Behind the Peaks of Otter Lodge is Abbott Lake, named for Stanley William Abbott, the Parkway’s first resident landscape architect and planner. The 24-acre lake features a one-mile loop trail, and is stocked with smallmouth bass, catfish, golden shiners, sunfish, and blue gill. Fishing is permitted with the appropriate license.

Reservations can be made for portions of this campground online at or by calling 1-877-444-6777.

The visitor center offers restrooms, water, and an amphitheater. It is open May through October. Postcards, books, and other items reflecting nature and local-interest themes are sold here, and the center features an exhibit on wildflowers, birds, and animals of the Blue Ridge.  Bus rides to within 1,500 feet of the Sharp Top summit are available at a station not far from the visitor center.  Sharp Top is historically significant as it marked the northern most boundary of the Cherokee Nation. This area includes a 62-table picnic area, camp store, and 141-site campground, which features 53 RV/Trailer sites.

Visitors here gain a sense of both the history of community and the history of tourism in the Blue Ridge Mountains of Virginia. By the mid 1800s, there were twenty families integrated into the business of tourism, providing food and labor for a large resort hotel.

Polly Woods
Early tavern provided the basic necessities for travelers as early as 1840 and is preserved at the Peaks of Otter as well. Prominent historical figures have visited or written about the Peaks of Otter, signifying its importance as a natural landmark in Virginia’s Blue Ridge.

Natural history also abounds at the Peaks of Otter, an area that is representative of the hardwood forests common along the mid range elevations of the Parkway. An extensive trail system offers visitors access to these areas. This area also boasts a campground, picnic area and concession-operated bus service up Sharp Top Mountain.

Area hikes include: Sharp Top, Elk Run, Harkening Hill and Johnson Farm Trails.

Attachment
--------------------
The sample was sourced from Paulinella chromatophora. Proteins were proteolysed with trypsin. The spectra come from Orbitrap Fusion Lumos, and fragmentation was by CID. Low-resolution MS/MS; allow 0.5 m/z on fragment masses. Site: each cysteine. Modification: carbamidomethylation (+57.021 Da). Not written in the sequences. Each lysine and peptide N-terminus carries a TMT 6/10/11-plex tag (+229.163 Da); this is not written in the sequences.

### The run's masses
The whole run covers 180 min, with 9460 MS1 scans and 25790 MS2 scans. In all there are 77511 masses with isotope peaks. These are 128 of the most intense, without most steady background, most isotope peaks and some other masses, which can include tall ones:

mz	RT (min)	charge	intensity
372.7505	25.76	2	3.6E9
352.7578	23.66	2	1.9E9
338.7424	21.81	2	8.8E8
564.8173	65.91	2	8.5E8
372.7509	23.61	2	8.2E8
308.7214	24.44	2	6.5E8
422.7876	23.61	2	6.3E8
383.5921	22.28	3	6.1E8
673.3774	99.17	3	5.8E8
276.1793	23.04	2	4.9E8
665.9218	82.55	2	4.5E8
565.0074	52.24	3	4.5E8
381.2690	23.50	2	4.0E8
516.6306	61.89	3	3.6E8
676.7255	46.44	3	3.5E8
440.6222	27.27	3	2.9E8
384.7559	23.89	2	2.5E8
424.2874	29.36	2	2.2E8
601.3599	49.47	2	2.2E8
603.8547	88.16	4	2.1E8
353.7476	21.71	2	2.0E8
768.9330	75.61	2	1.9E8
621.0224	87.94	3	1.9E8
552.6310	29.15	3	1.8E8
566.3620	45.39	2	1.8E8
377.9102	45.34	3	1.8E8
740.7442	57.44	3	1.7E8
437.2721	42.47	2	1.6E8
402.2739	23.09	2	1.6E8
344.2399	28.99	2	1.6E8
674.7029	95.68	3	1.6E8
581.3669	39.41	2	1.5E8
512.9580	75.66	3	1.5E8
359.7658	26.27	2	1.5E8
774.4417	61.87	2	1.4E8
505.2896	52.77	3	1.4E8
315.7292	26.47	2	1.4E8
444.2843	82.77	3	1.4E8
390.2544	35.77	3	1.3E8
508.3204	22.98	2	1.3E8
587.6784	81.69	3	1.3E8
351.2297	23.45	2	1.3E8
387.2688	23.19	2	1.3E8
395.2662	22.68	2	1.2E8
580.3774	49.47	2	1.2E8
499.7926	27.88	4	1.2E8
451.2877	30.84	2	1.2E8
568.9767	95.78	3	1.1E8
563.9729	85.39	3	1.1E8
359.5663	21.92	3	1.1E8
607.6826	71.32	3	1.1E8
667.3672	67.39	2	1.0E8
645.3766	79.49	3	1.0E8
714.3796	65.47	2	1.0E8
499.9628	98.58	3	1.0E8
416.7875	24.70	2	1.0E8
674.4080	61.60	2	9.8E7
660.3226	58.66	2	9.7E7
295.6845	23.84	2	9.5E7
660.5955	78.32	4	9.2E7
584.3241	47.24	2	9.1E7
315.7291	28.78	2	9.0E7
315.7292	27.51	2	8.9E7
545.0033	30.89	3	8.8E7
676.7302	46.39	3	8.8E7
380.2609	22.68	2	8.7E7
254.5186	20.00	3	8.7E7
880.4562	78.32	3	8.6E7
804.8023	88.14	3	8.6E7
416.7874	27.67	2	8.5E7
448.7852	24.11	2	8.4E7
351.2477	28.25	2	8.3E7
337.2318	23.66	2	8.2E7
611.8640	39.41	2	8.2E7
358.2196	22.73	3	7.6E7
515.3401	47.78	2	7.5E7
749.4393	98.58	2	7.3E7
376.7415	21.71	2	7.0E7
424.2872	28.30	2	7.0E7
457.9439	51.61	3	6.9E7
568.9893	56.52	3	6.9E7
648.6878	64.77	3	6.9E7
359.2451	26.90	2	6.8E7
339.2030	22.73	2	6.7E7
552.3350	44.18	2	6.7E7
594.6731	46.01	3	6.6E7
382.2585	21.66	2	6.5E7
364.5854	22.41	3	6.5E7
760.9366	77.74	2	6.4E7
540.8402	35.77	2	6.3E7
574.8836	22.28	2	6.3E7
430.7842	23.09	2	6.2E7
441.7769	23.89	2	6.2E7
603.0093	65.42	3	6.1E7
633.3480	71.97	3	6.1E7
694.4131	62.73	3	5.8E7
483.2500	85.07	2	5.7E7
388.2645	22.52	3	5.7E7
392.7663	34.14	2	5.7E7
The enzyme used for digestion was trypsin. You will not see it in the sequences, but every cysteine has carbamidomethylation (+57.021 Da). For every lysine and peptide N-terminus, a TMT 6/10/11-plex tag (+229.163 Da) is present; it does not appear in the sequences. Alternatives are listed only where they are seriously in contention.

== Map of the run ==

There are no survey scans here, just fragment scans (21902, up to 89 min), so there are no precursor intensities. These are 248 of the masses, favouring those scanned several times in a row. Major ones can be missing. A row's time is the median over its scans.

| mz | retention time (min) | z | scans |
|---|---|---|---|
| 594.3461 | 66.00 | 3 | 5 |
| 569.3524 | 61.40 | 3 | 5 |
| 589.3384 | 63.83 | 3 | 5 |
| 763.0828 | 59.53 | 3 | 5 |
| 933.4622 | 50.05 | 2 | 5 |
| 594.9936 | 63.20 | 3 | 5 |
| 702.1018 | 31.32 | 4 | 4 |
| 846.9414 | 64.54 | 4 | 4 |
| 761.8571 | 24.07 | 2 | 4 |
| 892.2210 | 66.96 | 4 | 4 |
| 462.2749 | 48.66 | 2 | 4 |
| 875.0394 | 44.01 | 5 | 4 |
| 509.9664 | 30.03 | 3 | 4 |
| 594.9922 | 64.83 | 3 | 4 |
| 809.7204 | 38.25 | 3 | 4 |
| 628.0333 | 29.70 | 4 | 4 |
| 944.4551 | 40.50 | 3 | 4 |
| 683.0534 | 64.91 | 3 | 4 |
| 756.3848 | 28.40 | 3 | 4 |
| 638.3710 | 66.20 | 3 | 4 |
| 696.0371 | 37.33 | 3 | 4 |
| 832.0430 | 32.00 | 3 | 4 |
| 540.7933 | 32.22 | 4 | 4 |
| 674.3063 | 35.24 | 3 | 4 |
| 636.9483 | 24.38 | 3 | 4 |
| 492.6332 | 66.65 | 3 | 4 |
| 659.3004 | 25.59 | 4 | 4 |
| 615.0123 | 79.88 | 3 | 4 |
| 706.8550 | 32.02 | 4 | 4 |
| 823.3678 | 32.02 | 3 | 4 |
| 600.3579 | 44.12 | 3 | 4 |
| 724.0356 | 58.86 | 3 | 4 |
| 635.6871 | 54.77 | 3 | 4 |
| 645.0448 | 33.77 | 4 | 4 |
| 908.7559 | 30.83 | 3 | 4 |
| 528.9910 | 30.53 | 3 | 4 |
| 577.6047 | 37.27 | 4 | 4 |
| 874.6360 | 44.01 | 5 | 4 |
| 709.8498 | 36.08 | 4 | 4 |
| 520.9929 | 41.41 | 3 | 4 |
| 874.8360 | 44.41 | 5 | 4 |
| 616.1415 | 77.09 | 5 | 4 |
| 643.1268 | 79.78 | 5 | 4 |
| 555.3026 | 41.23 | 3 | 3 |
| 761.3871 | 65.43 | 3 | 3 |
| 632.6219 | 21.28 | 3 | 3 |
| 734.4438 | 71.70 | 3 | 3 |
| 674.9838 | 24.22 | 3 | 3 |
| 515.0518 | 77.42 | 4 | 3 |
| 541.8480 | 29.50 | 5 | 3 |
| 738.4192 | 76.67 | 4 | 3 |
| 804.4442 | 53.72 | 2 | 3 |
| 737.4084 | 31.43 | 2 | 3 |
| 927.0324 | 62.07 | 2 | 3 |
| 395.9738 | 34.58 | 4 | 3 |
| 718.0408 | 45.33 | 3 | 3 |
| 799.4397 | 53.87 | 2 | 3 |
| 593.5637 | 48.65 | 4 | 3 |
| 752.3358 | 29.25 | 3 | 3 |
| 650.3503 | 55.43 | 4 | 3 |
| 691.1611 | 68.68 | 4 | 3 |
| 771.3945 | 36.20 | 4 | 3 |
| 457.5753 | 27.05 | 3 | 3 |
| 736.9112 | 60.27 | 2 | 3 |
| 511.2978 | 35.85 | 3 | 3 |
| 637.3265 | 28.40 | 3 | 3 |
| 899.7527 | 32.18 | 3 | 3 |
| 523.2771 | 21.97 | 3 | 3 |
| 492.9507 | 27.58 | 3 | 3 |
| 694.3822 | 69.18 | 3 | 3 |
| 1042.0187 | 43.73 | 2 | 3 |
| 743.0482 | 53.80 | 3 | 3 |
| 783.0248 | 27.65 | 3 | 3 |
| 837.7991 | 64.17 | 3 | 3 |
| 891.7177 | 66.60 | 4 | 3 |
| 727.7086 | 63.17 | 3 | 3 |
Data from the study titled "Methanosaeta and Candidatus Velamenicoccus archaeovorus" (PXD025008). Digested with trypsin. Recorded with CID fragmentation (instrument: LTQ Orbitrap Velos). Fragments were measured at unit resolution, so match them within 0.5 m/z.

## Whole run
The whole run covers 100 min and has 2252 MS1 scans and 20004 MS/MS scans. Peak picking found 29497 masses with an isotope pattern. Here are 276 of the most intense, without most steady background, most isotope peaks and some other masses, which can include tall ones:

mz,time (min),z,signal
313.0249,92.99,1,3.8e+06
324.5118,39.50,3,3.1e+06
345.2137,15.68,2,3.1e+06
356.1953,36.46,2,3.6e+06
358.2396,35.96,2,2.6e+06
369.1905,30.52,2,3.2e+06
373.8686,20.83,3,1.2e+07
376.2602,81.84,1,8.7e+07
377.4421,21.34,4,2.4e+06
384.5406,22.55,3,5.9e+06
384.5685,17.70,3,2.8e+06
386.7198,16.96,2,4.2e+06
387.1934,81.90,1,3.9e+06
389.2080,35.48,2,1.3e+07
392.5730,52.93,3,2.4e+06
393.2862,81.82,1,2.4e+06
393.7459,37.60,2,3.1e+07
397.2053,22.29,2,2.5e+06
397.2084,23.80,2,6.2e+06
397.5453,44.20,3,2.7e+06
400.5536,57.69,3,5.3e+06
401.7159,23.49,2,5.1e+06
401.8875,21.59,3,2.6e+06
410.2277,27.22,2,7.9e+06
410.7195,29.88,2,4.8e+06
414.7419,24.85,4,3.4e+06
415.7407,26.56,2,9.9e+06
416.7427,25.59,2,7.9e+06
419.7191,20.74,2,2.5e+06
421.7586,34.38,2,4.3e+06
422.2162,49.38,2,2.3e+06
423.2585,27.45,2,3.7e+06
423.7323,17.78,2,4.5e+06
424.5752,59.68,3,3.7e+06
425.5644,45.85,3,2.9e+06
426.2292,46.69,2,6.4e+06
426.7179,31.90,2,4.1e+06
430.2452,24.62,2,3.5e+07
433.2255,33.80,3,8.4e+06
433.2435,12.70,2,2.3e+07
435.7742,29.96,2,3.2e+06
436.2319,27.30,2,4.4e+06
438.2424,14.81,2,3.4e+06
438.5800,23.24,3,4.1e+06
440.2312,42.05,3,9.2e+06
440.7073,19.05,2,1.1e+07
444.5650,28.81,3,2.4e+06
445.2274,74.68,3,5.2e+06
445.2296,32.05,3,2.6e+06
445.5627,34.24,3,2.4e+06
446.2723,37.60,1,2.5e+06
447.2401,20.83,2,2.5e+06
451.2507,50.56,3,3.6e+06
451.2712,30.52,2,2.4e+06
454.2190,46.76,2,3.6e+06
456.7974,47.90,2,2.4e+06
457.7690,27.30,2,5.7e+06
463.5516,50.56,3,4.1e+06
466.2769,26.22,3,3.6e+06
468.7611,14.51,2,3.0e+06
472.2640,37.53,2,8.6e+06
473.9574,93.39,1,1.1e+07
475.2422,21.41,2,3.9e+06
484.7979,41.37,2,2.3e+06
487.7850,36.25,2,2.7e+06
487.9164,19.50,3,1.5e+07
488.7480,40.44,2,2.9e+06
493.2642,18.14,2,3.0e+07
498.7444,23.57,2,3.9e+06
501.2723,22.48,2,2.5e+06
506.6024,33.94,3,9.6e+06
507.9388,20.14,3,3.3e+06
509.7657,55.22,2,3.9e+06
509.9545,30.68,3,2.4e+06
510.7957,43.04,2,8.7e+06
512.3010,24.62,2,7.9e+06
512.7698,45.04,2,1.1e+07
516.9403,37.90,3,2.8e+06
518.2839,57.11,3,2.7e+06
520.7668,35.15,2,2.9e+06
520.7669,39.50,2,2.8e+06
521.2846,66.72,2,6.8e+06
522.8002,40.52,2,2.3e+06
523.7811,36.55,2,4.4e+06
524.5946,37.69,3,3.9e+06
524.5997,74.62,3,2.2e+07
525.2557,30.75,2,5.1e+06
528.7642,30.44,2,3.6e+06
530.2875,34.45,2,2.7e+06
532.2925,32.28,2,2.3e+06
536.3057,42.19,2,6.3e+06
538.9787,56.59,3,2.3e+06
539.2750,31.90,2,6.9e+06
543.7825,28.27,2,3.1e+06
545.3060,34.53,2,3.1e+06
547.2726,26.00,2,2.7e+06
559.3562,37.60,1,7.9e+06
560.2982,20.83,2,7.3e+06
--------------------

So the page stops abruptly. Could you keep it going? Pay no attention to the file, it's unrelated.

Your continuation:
Historic buildings include: Johnson Farm and Polly Woods Ordinary.

Blue Ridge Parkway Campground Information

Camping is one way visitors traveling through the Blue Ridge Parkway can spend the night under the stars in one of America’s most beautiful natural settings. The Parkway’s nine campgrounds were built years ago and do not offer hookups, but most have at least some sites that will accommodate sizeable recreational vehicles, and all offer restrooms (showers are available at Mt. Pisgah campground only), drinking water, picnic tables and grills.

These campgrounds are open from May – October with fees charged on a per night basis, which includes two adults over age 18. Children accompanied by an adult camp free. Reservations may be made for some sites in advance. To make a reservation, visit or call toll-free 877.444.6777. As a general rule, demand is higher on weekends and holidays.

Group camping is available only at Linville Falls Campground. Call 828.765.6082 for more information. In addition, limited backcountry camping is available via permit at Basin Cove in Doughton Park 336.372.8568 and Rock Castle Gorge 540.745.9661. Camping outside of designated campgrounds (or without a permit at backcountry sites) is prohibited.